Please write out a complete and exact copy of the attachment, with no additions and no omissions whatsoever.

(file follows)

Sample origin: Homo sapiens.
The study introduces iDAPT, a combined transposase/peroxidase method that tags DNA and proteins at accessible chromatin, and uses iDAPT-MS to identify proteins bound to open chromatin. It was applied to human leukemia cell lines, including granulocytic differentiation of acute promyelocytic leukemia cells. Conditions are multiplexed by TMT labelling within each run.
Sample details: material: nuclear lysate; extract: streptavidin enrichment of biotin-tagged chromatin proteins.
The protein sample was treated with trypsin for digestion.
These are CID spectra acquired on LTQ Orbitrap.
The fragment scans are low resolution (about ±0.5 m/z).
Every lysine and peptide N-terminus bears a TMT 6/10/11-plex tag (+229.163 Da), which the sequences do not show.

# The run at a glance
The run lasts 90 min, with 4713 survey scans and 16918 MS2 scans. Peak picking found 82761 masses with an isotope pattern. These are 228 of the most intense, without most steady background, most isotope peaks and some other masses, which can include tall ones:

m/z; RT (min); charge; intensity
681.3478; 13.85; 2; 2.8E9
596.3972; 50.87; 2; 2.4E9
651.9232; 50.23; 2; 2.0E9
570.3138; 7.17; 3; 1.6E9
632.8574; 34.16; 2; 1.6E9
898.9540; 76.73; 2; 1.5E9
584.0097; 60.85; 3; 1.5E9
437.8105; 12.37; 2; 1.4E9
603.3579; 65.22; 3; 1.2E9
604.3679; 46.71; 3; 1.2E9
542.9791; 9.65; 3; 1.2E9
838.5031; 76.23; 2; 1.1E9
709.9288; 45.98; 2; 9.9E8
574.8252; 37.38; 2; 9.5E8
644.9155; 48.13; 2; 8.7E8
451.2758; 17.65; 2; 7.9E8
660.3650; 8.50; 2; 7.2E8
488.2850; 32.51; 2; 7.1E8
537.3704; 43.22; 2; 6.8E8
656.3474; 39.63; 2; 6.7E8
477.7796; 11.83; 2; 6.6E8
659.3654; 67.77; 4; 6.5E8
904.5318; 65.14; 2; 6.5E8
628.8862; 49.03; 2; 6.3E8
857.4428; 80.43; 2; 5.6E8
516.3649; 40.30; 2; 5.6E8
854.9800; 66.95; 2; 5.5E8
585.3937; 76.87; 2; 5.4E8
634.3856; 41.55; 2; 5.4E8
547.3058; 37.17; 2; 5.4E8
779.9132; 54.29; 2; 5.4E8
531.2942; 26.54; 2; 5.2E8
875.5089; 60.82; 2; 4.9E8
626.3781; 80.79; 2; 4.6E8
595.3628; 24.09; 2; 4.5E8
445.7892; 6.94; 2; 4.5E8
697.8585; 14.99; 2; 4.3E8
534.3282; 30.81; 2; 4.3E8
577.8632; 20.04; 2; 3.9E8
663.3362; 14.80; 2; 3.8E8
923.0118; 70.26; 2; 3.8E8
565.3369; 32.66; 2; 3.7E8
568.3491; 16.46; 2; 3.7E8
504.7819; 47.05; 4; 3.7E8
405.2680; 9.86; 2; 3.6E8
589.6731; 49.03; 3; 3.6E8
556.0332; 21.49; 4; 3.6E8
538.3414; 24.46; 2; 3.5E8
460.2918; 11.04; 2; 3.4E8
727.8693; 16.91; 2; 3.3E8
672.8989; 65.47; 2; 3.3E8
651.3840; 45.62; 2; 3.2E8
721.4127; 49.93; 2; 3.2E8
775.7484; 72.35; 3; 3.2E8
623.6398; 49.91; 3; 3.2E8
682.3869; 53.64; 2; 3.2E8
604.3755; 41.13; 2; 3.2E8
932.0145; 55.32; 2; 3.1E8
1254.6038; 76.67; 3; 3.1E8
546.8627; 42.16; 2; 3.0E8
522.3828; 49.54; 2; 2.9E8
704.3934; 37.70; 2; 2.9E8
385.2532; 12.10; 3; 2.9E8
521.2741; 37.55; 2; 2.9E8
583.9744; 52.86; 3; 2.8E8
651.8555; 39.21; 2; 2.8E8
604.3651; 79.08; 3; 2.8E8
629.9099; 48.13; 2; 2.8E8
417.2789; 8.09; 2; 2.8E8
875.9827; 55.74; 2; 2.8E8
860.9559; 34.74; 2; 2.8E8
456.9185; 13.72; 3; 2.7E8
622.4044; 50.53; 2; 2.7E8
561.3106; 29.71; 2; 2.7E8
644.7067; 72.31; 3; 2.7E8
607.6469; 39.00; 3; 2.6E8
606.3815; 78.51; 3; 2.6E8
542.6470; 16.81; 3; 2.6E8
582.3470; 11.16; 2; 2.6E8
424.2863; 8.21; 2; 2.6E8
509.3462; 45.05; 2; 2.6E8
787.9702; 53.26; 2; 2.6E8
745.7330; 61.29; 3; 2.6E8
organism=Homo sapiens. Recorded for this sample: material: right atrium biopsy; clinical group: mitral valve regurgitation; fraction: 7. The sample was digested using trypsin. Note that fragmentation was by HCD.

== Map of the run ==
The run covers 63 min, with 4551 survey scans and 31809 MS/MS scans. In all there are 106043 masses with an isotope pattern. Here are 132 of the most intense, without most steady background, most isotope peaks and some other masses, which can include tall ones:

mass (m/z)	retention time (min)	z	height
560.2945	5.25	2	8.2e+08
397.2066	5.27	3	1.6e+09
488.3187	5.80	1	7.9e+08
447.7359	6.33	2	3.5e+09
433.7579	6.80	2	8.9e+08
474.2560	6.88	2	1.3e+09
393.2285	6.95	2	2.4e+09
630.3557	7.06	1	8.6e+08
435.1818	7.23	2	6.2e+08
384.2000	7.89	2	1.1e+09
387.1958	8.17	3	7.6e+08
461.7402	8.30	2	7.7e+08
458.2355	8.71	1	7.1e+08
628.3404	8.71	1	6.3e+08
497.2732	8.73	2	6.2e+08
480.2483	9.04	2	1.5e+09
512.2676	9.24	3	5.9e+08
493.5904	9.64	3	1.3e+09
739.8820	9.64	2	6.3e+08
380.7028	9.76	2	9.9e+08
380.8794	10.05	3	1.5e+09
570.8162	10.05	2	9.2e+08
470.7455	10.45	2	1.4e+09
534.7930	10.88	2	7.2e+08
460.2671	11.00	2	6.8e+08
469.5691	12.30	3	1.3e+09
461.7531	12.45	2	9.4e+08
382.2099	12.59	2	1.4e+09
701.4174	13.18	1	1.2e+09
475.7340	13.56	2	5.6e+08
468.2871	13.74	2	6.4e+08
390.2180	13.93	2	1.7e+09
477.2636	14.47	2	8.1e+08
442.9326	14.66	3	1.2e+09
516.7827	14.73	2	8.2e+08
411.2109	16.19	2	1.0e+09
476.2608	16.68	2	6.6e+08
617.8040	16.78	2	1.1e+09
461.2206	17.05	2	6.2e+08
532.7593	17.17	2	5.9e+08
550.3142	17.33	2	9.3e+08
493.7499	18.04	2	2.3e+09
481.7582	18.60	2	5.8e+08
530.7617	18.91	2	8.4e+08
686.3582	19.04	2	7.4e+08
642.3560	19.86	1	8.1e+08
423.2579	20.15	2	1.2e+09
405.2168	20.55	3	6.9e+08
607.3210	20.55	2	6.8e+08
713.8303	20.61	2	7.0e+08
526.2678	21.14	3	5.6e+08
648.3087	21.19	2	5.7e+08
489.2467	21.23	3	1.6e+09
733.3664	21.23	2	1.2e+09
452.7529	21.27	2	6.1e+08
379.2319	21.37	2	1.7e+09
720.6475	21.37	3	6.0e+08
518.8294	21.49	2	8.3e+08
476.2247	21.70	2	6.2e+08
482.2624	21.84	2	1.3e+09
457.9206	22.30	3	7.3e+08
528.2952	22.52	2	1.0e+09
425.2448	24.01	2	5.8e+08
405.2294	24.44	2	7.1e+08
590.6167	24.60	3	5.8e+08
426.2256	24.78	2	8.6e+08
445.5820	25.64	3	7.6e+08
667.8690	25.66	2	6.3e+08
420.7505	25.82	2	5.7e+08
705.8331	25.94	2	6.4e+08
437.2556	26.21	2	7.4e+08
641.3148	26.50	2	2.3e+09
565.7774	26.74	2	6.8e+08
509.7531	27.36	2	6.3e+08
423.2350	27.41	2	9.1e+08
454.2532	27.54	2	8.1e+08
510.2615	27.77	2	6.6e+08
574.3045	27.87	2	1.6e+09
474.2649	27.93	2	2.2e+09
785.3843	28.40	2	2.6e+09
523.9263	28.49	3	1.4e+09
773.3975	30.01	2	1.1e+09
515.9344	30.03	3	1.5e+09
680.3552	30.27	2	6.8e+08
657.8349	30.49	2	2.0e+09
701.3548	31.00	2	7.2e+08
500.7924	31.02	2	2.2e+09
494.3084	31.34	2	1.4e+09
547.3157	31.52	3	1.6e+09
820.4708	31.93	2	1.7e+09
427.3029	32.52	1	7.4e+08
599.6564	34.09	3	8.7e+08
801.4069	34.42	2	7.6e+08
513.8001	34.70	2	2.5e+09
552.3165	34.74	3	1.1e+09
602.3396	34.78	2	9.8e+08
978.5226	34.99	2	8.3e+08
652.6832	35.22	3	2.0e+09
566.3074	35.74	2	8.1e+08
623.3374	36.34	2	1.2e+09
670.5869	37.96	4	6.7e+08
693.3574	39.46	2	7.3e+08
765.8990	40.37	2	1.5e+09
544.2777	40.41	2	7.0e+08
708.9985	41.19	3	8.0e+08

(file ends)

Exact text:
Sample origin: Homo sapiens.
The study introduces iDAPT, a combined transposase/peroxidase method that tags DNA and proteins at accessible chromatin, and uses iDAPT-MS to identify proteins bound to open chromatin. It was applied to human leukemia cell lines, including granulocytic differentiation of acute promyelocytic leukemia cells. Conditions are multiplexed by TMT labelling within each run.
Sample details: material: nuclear lysate; extract: streptavidin enrichment of biotin-tagged chromatin proteins.
The protein sample was treated with trypsin for digestion.
These are CID spectra acquired on LTQ Orbitrap.
The fragment scans are low resolution (about ±0.5 m/z).
Every lysine and peptide N-terminus bears a TMT 6/10/11-plex tag (+229.163 Da), which the sequences do not show.

# The run at a glance
The run lasts 90 min, with 4713 survey scans and 16918 MS2 scans. Peak picking found 82761 masses with an isotope pattern. These are 228 of the most intense, without most steady background, most isotope peaks and some other masses, which can include tall ones:

m/z; RT (min); charge; intensity
681.3478; 13.85; 2; 2.8E9
596.3972; 50.87; 2; 2.4E9
651.9232; 50.23; 2; 2.0E9
570.3138; 7.17; 3; 1.6E9
632.8574; 34.16; 2; 1.6E9
898.9540; 76.73; 2; 1.5E9
584.0097; 60.85; 3; 1.5E9
437.8105; 12.37; 2; 1.4E9
603.3579; 65.22; 3; 1.2E9
604.3679; 46.71; 3; 1.2E9
542.9791; 9.65; 3; 1.2E9
838.5031; 76.23; 2; 1.1E9
709.9288; 45.98; 2; 9.9E8
574.8252; 37.38; 2; 9.5E8
644.9155; 48.13; 2; 8.7E8
451.2758; 17.65; 2; 7.9E8
660.3650; 8.50; 2; 7.2E8
488.2850; 32.51; 2; 7.1E8
537.3704; 43.22; 2; 6.8E8
656.3474; 39.63; 2; 6.7E8
477.7796; 11.83; 2; 6.6E8
659.3654; 67.77; 4; 6.5E8
904.5318; 65.14; 2; 6.5E8
628.8862; 49.03; 2; 6.3E8
857.4428; 80.43; 2; 5.6E8
516.3649; 40.30; 2; 5.6E8
854.9800; 66.95; 2; 5.5E8
585.3937; 76.87; 2; 5.4E8
634.3856; 41.55; 2; 5.4E8
547.3058; 37.17; 2; 5.4E8
779.9132; 54.29; 2; 5.4E8
531.2942; 26.54; 2; 5.2E8
875.5089; 60.82; 2; 4.9E8
626.3781; 80.79; 2; 4.6E8
595.3628; 24.09; 2; 4.5E8
445.7892; 6.94; 2; 4.5E8
697.8585; 14.99; 2; 4.3E8
534.3282; 30.81; 2; 4.3E8
577.8632; 20.04; 2; 3.9E8
663.3362; 14.80; 2; 3.8E8
923.0118; 70.26; 2; 3.8E8
565.3369; 32.66; 2; 3.7E8
568.3491; 16.46; 2; 3.7E8
504.7819; 47.05; 4; 3.7E8
405.2680; 9.86; 2; 3.6E8
589.6731; 49.03; 3; 3.6E8
556.0332; 21.49; 4; 3.6E8
538.3414; 24.46; 2; 3.5E8
460.2918; 11.04; 2; 3.4E8
727.8693; 16.91; 2; 3.3E8
672.8989; 65.47; 2; 3.3E8
651.3840; 45.62; 2; 3.2E8
721.4127; 49.93; 2; 3.2E8
775.7484; 72.35; 3; 3.2E8
623.6398; 49.91; 3; 3.2E8
682.3869; 53.64; 2; 3.2E8
604.3755; 41.13; 2; 3.2E8
932.0145; 55.32; 2; 3.1E8
1254.6038; 76.67; 3; 3.1E8
546.8627; 42.16; 2; 3.0E8
522.3828; 49.54; 2; 2.9E8
704.3934; 37.70; 2; 2.9E8
385.2532; 12.10; 3; 2.9E8
521.2741; 37.55; 2; 2.9E8
583.9744; 52.86; 3; 2.8E8
651.8555; 39.21; 2; 2.8E8
604.3651; 79.08; 3; 2.8E8
629.9099; 48.13; 2; 2.8E8
417.2789; 8.09; 2; 2.8E8
875.9827; 55.74; 2; 2.8E8
860.9559; 34.74; 2; 2.8E8
456.9185; 13.72; 3; 2.7E8
622.4044; 50.53; 2; 2.7E8
561.3106; 29.71; 2; 2.7E8
644.7067; 72.31; 3; 2.7E8
607.6469; 39.00; 3; 2.6E8
606.3815; 78.51; 3; 2.6E8
542.6470; 16.81; 3; 2.6E8
582.3470; 11.16; 2; 2.6E8
424.2863; 8.21; 2; 2.6E8
509.3462; 45.05; 2; 2.6E8
787.9702; 53.26; 2; 2.6E8
745.7330; 61.29; 3; 2.6E8
organism=Homo sapiens. Recorded for this sample: material: right atrium biopsy; clinical group: mitral valve regurgitation; fraction: 7. The sample was digested using trypsin. Note that fragmentation was by HCD.

== Map of the run ==
The run covers 63 min, with 4551 survey scans and 31809 MS/MS scans. In all there are 106043 masses with an isotope pattern. Here are 132 of the most intense, without most steady background, most isotope peaks and some other masses, which can include tall ones:

mass (m/z)	retention time (min)	z	height
560.2945	5.25	2	8.2e+08
397.2066	5.27	3	1.6e+09
488.3187	5.80	1	7.9e+08
447.7359	6.33	2	3.5e+09
433.7579	6.80	2	8.9e+08
474.2560	6.88	2	1.3e+09
393.2285	6.95	2	2.4e+09
630.3557	7.06	1	8.6e+08
435.1818	7.23	2	6.2e+08
384.2000	7.89	2	1.1e+09
387.1958	8.17	3	7.6e+08
461.7402	8.30	2	7.7e+08
458.2355	8.71	1	7.1e+08
628.3404	8.71	1	6.3e+08
497.2732	8.73	2	6.2e+08
480.2483	9.04	2	1.5e+09
512.2676	9.24	3	5.9e+08
493.5904	9.64	3	1.3e+09
739.8820	9.64	2	6.3e+08
380.7028	9.76	2	9.9e+08
380.8794	10.05	3	1.5e+09
570.8162	10.05	2	9.2e+08
470.7455	10.45	2	1.4e+09
534.7930	10.88	2	7.2e+08
460.2671	11.00	2	6.8e+08
469.5691	12.30	3	1.3e+09
461.7531	12.45	2	9.4e+08
382.2099	12.59	2	1.4e+09
701.4174	13.18	1	1.2e+09
475.7340	13.56	2	5.6e+08
468.2871	13.74	2	6.4e+08
390.2180	13.93	2	1.7e+09
477.2636	14.47	2	8.1e+08
442.9326	14.66	3	1.2e+09
516.7827	14.73	2	8.2e+08
411.2109	16.19	2	1.0e+09
476.2608	16.68	2	6.6e+08
617.8040	16.78	2	1.1e+09
461.2206	17.05	2	6.2e+08
532.7593	17.17	2	5.9e+08
550.3142	17.33	2	9.3e+08
493.7499	18.04	2	2.3e+09
481.7582	18.60	2	5.8e+08
530.7617	18.91	2	8.4e+08
686.3582	19.04	2	7.4e+08
642.3560	19.86	1	8.1e+08
423.2579	20.15	2	1.2e+09
405.2168	20.55	3	6.9e+08
607.3210	20.55	2	6.8e+08
713.8303	20.61	2	7.0e+08
526.2678	21.14	3	5.6e+08
648.3087	21.19	2	5.7e+08
489.2467	21.23	3	1.6e+09
733.3664	21.23	2	1.2e+09
452.7529	21.27	2	6.1e+08
379.2319	21.37	2	1.7e+09
720.6475	21.37	3	6.0e+08
518.8294	21.49	2	8.3e+08
476.2247	21.70	2	6.2e+08
482.2624	21.84	2	1.3e+09
457.9206	22.30	3	7.3e+08
528.2952	22.52	2	1.0e+09
425.2448	24.01	2	5.8e+08
405.2294	24.44	2	7.1e+08
590.6167	24.60	3	5.8e+08
426.2256	24.78	2	8.6e+08
445.5820	25.64	3	7.6e+08
667.8690	25.66	2	6.3e+08
420.7505	25.82	2	5.7e+08
705.8331	25.94	2	6.4e+08
437.2556	26.21	2	7.4e+08
641.3148	26.50	2	2.3e+09
565.7774	26.74	2	6.8e+08
509.7531	27.36	2	6.3e+08
423.2350	27.41	2	9.1e+08
454.2532	27.54	2	8.1e+08
510.2615	27.77	2	6.6e+08
574.3045	27.87	2	1.6e+09
474.2649	27.93	2	2.2e+09
785.3843	28.40	2	2.6e+09
523.9263	28.49	3	1.4e+09
773.3975	30.01	2	1.1e+09
515.9344	30.03	3	1.5e+09
680.3552	30.27	2	6.8e+08
657.8349	30.49	2	2.0e+09
701.3548	31.00	2	7.2e+08
500.7924	31.02	2	2.2e+09
494.3084	31.34	2	1.4e+09
547.3157	31.52	3	1.6e+09
820.4708	31.93	2	1.7e+09
427.3029	32.52	1	7.4e+08
599.6564	34.09	3	8.7e+08
801.4069	34.42	2	7.6e+08
513.8001	34.70	2	2.5e+09
552.3165	34.74	3	1.1e+09
602.3396	34.78	2	9.8e+08
978.5226	34.99	2	8.3e+08
652.6832	35.22	3	2.0e+09
566.3074	35.74	2	8.1e+08
623.3374	36.34	2	1.2e+09
670.5869	37.96	4	6.7e+08
693.3574	39.46	2	7.3e+08
765.8990	40.37	2	1.5e+09
544.2777	40.41	2	7.0e+08
708.9985	41.19	3	8.0e+08